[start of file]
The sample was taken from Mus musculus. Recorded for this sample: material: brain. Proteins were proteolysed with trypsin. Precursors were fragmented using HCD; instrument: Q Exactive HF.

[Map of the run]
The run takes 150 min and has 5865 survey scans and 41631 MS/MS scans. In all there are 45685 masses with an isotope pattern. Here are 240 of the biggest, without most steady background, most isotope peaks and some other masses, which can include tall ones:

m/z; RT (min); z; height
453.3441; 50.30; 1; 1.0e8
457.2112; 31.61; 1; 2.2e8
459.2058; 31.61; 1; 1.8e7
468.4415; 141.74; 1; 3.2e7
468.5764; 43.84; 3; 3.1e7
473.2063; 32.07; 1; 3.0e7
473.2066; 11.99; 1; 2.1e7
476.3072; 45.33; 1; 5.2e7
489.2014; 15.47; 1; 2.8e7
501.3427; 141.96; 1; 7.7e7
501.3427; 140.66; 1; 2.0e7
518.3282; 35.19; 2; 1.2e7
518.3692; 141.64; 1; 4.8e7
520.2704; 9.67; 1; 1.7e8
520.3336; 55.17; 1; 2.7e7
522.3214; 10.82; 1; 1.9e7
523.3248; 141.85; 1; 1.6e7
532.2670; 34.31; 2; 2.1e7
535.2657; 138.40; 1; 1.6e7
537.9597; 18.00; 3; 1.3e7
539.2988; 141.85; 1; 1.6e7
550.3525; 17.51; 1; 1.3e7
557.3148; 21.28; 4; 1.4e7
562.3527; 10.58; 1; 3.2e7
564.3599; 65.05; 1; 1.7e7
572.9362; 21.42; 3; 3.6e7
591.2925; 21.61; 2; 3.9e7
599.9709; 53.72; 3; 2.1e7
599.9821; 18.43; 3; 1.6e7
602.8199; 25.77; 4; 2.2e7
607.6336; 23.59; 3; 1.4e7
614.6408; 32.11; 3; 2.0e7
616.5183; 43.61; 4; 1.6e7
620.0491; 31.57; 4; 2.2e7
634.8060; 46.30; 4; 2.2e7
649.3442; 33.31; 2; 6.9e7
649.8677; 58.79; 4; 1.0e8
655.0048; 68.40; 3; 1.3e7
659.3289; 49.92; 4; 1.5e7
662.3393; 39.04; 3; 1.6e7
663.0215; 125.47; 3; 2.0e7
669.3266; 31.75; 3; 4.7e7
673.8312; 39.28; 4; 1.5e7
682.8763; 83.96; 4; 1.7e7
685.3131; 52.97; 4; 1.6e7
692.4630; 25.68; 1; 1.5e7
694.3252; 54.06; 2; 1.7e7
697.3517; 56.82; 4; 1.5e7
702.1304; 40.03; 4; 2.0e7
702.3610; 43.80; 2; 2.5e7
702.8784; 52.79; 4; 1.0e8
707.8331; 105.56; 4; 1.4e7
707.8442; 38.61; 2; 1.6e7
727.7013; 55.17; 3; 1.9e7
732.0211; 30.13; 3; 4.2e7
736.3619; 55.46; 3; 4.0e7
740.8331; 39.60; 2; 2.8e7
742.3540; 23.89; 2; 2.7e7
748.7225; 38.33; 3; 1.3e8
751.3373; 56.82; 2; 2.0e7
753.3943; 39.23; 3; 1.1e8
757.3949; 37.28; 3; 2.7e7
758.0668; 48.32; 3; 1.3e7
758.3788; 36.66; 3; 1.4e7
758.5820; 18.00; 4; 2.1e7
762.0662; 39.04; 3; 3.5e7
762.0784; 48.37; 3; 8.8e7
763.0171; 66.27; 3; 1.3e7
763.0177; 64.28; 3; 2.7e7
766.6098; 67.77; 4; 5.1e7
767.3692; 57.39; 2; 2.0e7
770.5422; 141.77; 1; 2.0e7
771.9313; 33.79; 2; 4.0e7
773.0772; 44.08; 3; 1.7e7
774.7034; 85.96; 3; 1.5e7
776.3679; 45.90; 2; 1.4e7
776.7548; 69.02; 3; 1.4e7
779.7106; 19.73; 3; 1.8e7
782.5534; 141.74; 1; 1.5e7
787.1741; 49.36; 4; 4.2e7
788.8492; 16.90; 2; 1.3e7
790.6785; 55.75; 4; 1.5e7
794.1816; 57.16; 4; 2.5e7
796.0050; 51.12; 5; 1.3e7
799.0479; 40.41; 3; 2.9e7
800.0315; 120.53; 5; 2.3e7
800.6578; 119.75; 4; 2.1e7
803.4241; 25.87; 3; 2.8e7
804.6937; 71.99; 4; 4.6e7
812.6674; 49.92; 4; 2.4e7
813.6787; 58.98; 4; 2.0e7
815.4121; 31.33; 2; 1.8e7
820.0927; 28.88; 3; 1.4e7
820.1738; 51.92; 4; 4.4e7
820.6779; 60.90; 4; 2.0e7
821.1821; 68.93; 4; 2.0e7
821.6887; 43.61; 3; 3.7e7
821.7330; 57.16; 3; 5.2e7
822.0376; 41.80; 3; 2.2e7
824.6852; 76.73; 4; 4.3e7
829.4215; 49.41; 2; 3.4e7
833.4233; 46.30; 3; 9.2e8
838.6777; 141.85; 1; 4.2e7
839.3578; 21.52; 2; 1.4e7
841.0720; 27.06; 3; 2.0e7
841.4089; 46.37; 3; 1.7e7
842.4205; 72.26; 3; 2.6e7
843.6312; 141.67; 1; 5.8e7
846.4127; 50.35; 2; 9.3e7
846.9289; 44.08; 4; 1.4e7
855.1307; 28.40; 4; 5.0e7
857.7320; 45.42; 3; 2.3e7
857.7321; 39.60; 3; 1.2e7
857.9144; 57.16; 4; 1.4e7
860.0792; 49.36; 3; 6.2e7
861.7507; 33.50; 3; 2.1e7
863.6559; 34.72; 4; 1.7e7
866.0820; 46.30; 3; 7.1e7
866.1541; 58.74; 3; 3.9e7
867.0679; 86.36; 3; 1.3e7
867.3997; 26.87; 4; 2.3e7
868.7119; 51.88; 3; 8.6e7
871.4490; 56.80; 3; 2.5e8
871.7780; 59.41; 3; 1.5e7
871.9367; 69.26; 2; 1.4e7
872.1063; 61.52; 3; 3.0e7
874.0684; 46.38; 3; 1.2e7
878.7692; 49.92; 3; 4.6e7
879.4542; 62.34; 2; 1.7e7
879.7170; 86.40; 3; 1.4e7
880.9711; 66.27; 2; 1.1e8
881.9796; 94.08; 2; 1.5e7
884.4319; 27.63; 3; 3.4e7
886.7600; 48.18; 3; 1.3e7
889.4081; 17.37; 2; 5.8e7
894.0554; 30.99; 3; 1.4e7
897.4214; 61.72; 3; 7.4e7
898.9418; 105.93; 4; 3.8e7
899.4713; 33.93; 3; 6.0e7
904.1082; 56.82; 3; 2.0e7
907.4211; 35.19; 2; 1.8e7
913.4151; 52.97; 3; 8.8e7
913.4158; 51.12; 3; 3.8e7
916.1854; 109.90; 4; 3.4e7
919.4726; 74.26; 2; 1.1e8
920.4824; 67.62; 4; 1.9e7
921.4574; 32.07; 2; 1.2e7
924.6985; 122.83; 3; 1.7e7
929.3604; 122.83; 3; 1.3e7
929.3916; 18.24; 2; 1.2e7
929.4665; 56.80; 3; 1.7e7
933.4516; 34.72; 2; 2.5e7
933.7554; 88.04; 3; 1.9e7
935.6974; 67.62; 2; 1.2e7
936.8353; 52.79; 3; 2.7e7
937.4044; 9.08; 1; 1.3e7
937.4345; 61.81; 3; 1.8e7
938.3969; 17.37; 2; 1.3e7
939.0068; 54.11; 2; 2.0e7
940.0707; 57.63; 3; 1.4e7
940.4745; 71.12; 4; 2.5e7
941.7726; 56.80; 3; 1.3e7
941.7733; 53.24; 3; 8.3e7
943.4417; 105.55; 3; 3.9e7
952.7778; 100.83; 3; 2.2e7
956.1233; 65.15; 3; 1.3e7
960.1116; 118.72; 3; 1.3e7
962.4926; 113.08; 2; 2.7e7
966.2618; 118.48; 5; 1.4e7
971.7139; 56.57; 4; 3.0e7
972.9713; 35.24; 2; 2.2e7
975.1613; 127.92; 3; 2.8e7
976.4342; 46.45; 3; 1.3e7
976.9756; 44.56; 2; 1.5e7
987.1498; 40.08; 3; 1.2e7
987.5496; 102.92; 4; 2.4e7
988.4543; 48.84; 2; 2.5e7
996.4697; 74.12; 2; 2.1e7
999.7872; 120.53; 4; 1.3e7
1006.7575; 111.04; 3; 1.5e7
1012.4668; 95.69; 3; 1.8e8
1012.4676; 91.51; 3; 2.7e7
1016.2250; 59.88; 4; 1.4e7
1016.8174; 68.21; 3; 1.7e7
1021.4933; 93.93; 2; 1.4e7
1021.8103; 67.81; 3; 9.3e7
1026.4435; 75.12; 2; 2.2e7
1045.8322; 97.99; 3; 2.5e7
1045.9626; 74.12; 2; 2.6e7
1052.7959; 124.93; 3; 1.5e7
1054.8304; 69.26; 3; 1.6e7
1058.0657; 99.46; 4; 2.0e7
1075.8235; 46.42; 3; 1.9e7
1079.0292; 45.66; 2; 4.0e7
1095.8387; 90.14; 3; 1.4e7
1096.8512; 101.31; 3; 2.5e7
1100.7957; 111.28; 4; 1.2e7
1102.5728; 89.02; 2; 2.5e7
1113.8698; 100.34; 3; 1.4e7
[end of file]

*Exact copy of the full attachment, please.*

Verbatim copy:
The sample was taken from Mus musculus. Recorded for this sample: material: brain. Proteins were proteolysed with trypsin. Precursors were fragmented using HCD; instrument: Q Exactive HF.

[Map of the run]
The run takes 150 min and has 5865 survey scans and 41631 MS/MS scans. In all there are 45685 masses with an isotope pattern. Here are 240 of the biggest, without most steady background, most isotope peaks and some other masses, which can include tall ones:

m/z; RT (min); z; height
453.3441; 50.30; 1; 1.0e8
457.2112; 31.61; 1; 2.2e8
459.2058; 31.61; 1; 1.8e7
468.4415; 141.74; 1; 3.2e7
468.5764; 43.84; 3; 3.1e7
473.2063; 32.07; 1; 3.0e7
473.2066; 11.99; 1; 2.1e7
476.3072; 45.33; 1; 5.2e7
489.2014; 15.47; 1; 2.8e7
501.3427; 141.96; 1; 7.7e7
501.3427; 140.66; 1; 2.0e7
518.3282; 35.19; 2; 1.2e7
518.3692; 141.64; 1; 4.8e7
520.2704; 9.67; 1; 1.7e8
520.3336; 55.17; 1; 2.7e7
522.3214; 10.82; 1; 1.9e7
523.3248; 141.85; 1; 1.6e7
532.2670; 34.31; 2; 2.1e7
535.2657; 138.40; 1; 1.6e7
537.9597; 18.00; 3; 1.3e7
539.2988; 141.85; 1; 1.6e7
550.3525; 17.51; 1; 1.3e7
557.3148; 21.28; 4; 1.4e7
562.3527; 10.58; 1; 3.2e7
564.3599; 65.05; 1; 1.7e7
572.9362; 21.42; 3; 3.6e7
591.2925; 21.61; 2; 3.9e7
599.9709; 53.72; 3; 2.1e7
599.9821; 18.43; 3; 1.6e7
602.8199; 25.77; 4; 2.2e7
607.6336; 23.59; 3; 1.4e7
614.6408; 32.11; 3; 2.0e7
616.5183; 43.61; 4; 1.6e7
620.0491; 31.57; 4; 2.2e7
634.8060; 46.30; 4; 2.2e7
649.3442; 33.31; 2; 6.9e7
649.8677; 58.79; 4; 1.0e8
655.0048; 68.40; 3; 1.3e7
659.3289; 49.92; 4; 1.5e7
662.3393; 39.04; 3; 1.6e7
663.0215; 125.47; 3; 2.0e7
669.3266; 31.75; 3; 4.7e7
673.8312; 39.28; 4; 1.5e7
682.8763; 83.96; 4; 1.7e7
685.3131; 52.97; 4; 1.6e7
692.4630; 25.68; 1; 1.5e7
694.3252; 54.06; 2; 1.7e7
697.3517; 56.82; 4; 1.5e7
702.1304; 40.03; 4; 2.0e7
702.3610; 43.80; 2; 2.5e7
702.8784; 52.79; 4; 1.0e8
707.8331; 105.56; 4; 1.4e7
707.8442; 38.61; 2; 1.6e7
727.7013; 55.17; 3; 1.9e7
732.0211; 30.13; 3; 4.2e7
736.3619; 55.46; 3; 4.0e7
740.8331; 39.60; 2; 2.8e7
742.3540; 23.89; 2; 2.7e7
748.7225; 38.33; 3; 1.3e8
751.3373; 56.82; 2; 2.0e7
753.3943; 39.23; 3; 1.1e8
757.3949; 37.28; 3; 2.7e7
758.0668; 48.32; 3; 1.3e7
758.3788; 36.66; 3; 1.4e7
758.5820; 18.00; 4; 2.1e7
762.0662; 39.04; 3; 3.5e7
762.0784; 48.37; 3; 8.8e7
763.0171; 66.27; 3; 1.3e7
763.0177; 64.28; 3; 2.7e7
766.6098; 67.77; 4; 5.1e7
767.3692; 57.39; 2; 2.0e7
770.5422; 141.77; 1; 2.0e7
771.9313; 33.79; 2; 4.0e7
773.0772; 44.08; 3; 1.7e7
774.7034; 85.96; 3; 1.5e7
776.3679; 45.90; 2; 1.4e7
776.7548; 69.02; 3; 1.4e7
779.7106; 19.73; 3; 1.8e7
782.5534; 141.74; 1; 1.5e7
787.1741; 49.36; 4; 4.2e7
788.8492; 16.90; 2; 1.3e7
790.6785; 55.75; 4; 1.5e7
794.1816; 57.16; 4; 2.5e7
796.0050; 51.12; 5; 1.3e7
799.0479; 40.41; 3; 2.9e7
800.0315; 120.53; 5; 2.3e7
800.6578; 119.75; 4; 2.1e7
803.4241; 25.87; 3; 2.8e7
804.6937; 71.99; 4; 4.6e7
812.6674; 49.92; 4; 2.4e7
813.6787; 58.98; 4; 2.0e7
815.4121; 31.33; 2; 1.8e7
820.0927; 28.88; 3; 1.4e7
820.1738; 51.92; 4; 4.4e7
820.6779; 60.90; 4; 2.0e7
821.1821; 68.93; 4; 2.0e7
821.6887; 43.61; 3; 3.7e7
821.7330; 57.16; 3; 5.2e7
822.0376; 41.80; 3; 2.2e7
824.6852; 76.73; 4; 4.3e7
829.4215; 49.41; 2; 3.4e7
833.4233; 46.30; 3; 9.2e8
838.6777; 141.85; 1; 4.2e7
839.3578; 21.52; 2; 1.4e7
841.0720; 27.06; 3; 2.0e7
841.4089; 46.37; 3; 1.7e7
842.4205; 72.26; 3; 2.6e7
843.6312; 141.67; 1; 5.8e7
846.4127; 50.35; 2; 9.3e7
846.9289; 44.08; 4; 1.4e7
855.1307; 28.40; 4; 5.0e7
857.7320; 45.42; 3; 2.3e7
857.7321; 39.60; 3; 1.2e7
857.9144; 57.16; 4; 1.4e7
860.0792; 49.36; 3; 6.2e7
861.7507; 33.50; 3; 2.1e7
863.6559; 34.72; 4; 1.7e7
866.0820; 46.30; 3; 7.1e7
866.1541; 58.74; 3; 3.9e7
867.0679; 86.36; 3; 1.3e7
867.3997; 26.87; 4; 2.3e7
868.7119; 51.88; 3; 8.6e7
871.4490; 56.80; 3; 2.5e8
871.7780; 59.41; 3; 1.5e7
871.9367; 69.26; 2; 1.4e7
872.1063; 61.52; 3; 3.0e7
874.0684; 46.38; 3; 1.2e7
878.7692; 49.92; 3; 4.6e7
879.4542; 62.34; 2; 1.7e7
879.7170; 86.40; 3; 1.4e7
880.9711; 66.27; 2; 1.1e8
881.9796; 94.08; 2; 1.5e7
884.4319; 27.63; 3; 3.4e7
886.7600; 48.18; 3; 1.3e7
889.4081; 17.37; 2; 5.8e7
894.0554; 30.99; 3; 1.4e7
897.4214; 61.72; 3; 7.4e7
898.9418; 105.93; 4; 3.8e7
899.4713; 33.93; 3; 6.0e7
904.1082; 56.82; 3; 2.0e7
907.4211; 35.19; 2; 1.8e7
913.4151; 52.97; 3; 8.8e7
913.4158; 51.12; 3; 3.8e7
916.1854; 109.90; 4; 3.4e7
919.4726; 74.26; 2; 1.1e8
920.4824; 67.62; 4; 1.9e7
921.4574; 32.07; 2; 1.2e7
924.6985; 122.83; 3; 1.7e7
929.3604; 122.83; 3; 1.3e7
929.3916; 18.24; 2; 1.2e7
929.4665; 56.80; 3; 1.7e7
933.4516; 34.72; 2; 2.5e7
933.7554; 88.04; 3; 1.9e7
935.6974; 67.62; 2; 1.2e7
936.8353; 52.79; 3; 2.7e7
937.4044; 9.08; 1; 1.3e7
937.4345; 61.81; 3; 1.8e7
938.3969; 17.37; 2; 1.3e7
939.0068; 54.11; 2; 2.0e7
940.0707; 57.63; 3; 1.4e7
940.4745; 71.12; 4; 2.5e7
941.7726; 56.80; 3; 1.3e7
941.7733; 53.24; 3; 8.3e7
943.4417; 105.55; 3; 3.9e7
952.7778; 100.83; 3; 2.2e7
956.1233; 65.15; 3; 1.3e7
960.1116; 118.72; 3; 1.3e7
962.4926; 113.08; 2; 2.7e7
966.2618; 118.48; 5; 1.4e7
971.7139; 56.57; 4; 3.0e7
972.9713; 35.24; 2; 2.2e7
975.1613; 127.92; 3; 2.8e7
976.4342; 46.45; 3; 1.3e7
976.9756; 44.56; 2; 1.5e7
987.1498; 40.08; 3; 1.2e7
987.5496; 102.92; 4; 2.4e7
988.4543; 48.84; 2; 2.5e7
996.4697; 74.12; 2; 2.1e7
999.7872; 120.53; 4; 1.3e7
1006.7575; 111.04; 3; 1.5e7
1012.4668; 95.69; 3; 1.8e8
1012.4676; 91.51; 3; 2.7e7
1016.2250; 59.88; 4; 1.4e7
1016.8174; 68.21; 3; 1.7e7
1021.4933; 93.93; 2; 1.4e7
1021.8103; 67.81; 3; 9.3e7
1026.4435; 75.12; 2; 2.2e7
1045.8322; 97.99; 3; 2.5e7
1045.9626; 74.12; 2; 2.6e7
1052.7959; 124.93; 3; 1.5e7
1054.8304; 69.26; 3; 1.6e7
1058.0657; 99.46; 4; 2.0e7
1075.8235; 46.42; 3; 1.9e7
1079.0292; 45.66; 2; 4.0e7
1095.8387; 90.14; 3; 1.4e7
1096.8512; 101.31; 3; 2.5e7
1100.7957; 111.28; 4; 1.2e7
1102.5728; 89.02; 2; 2.5e7
1113.8698; 100.34; 3; 1.4e7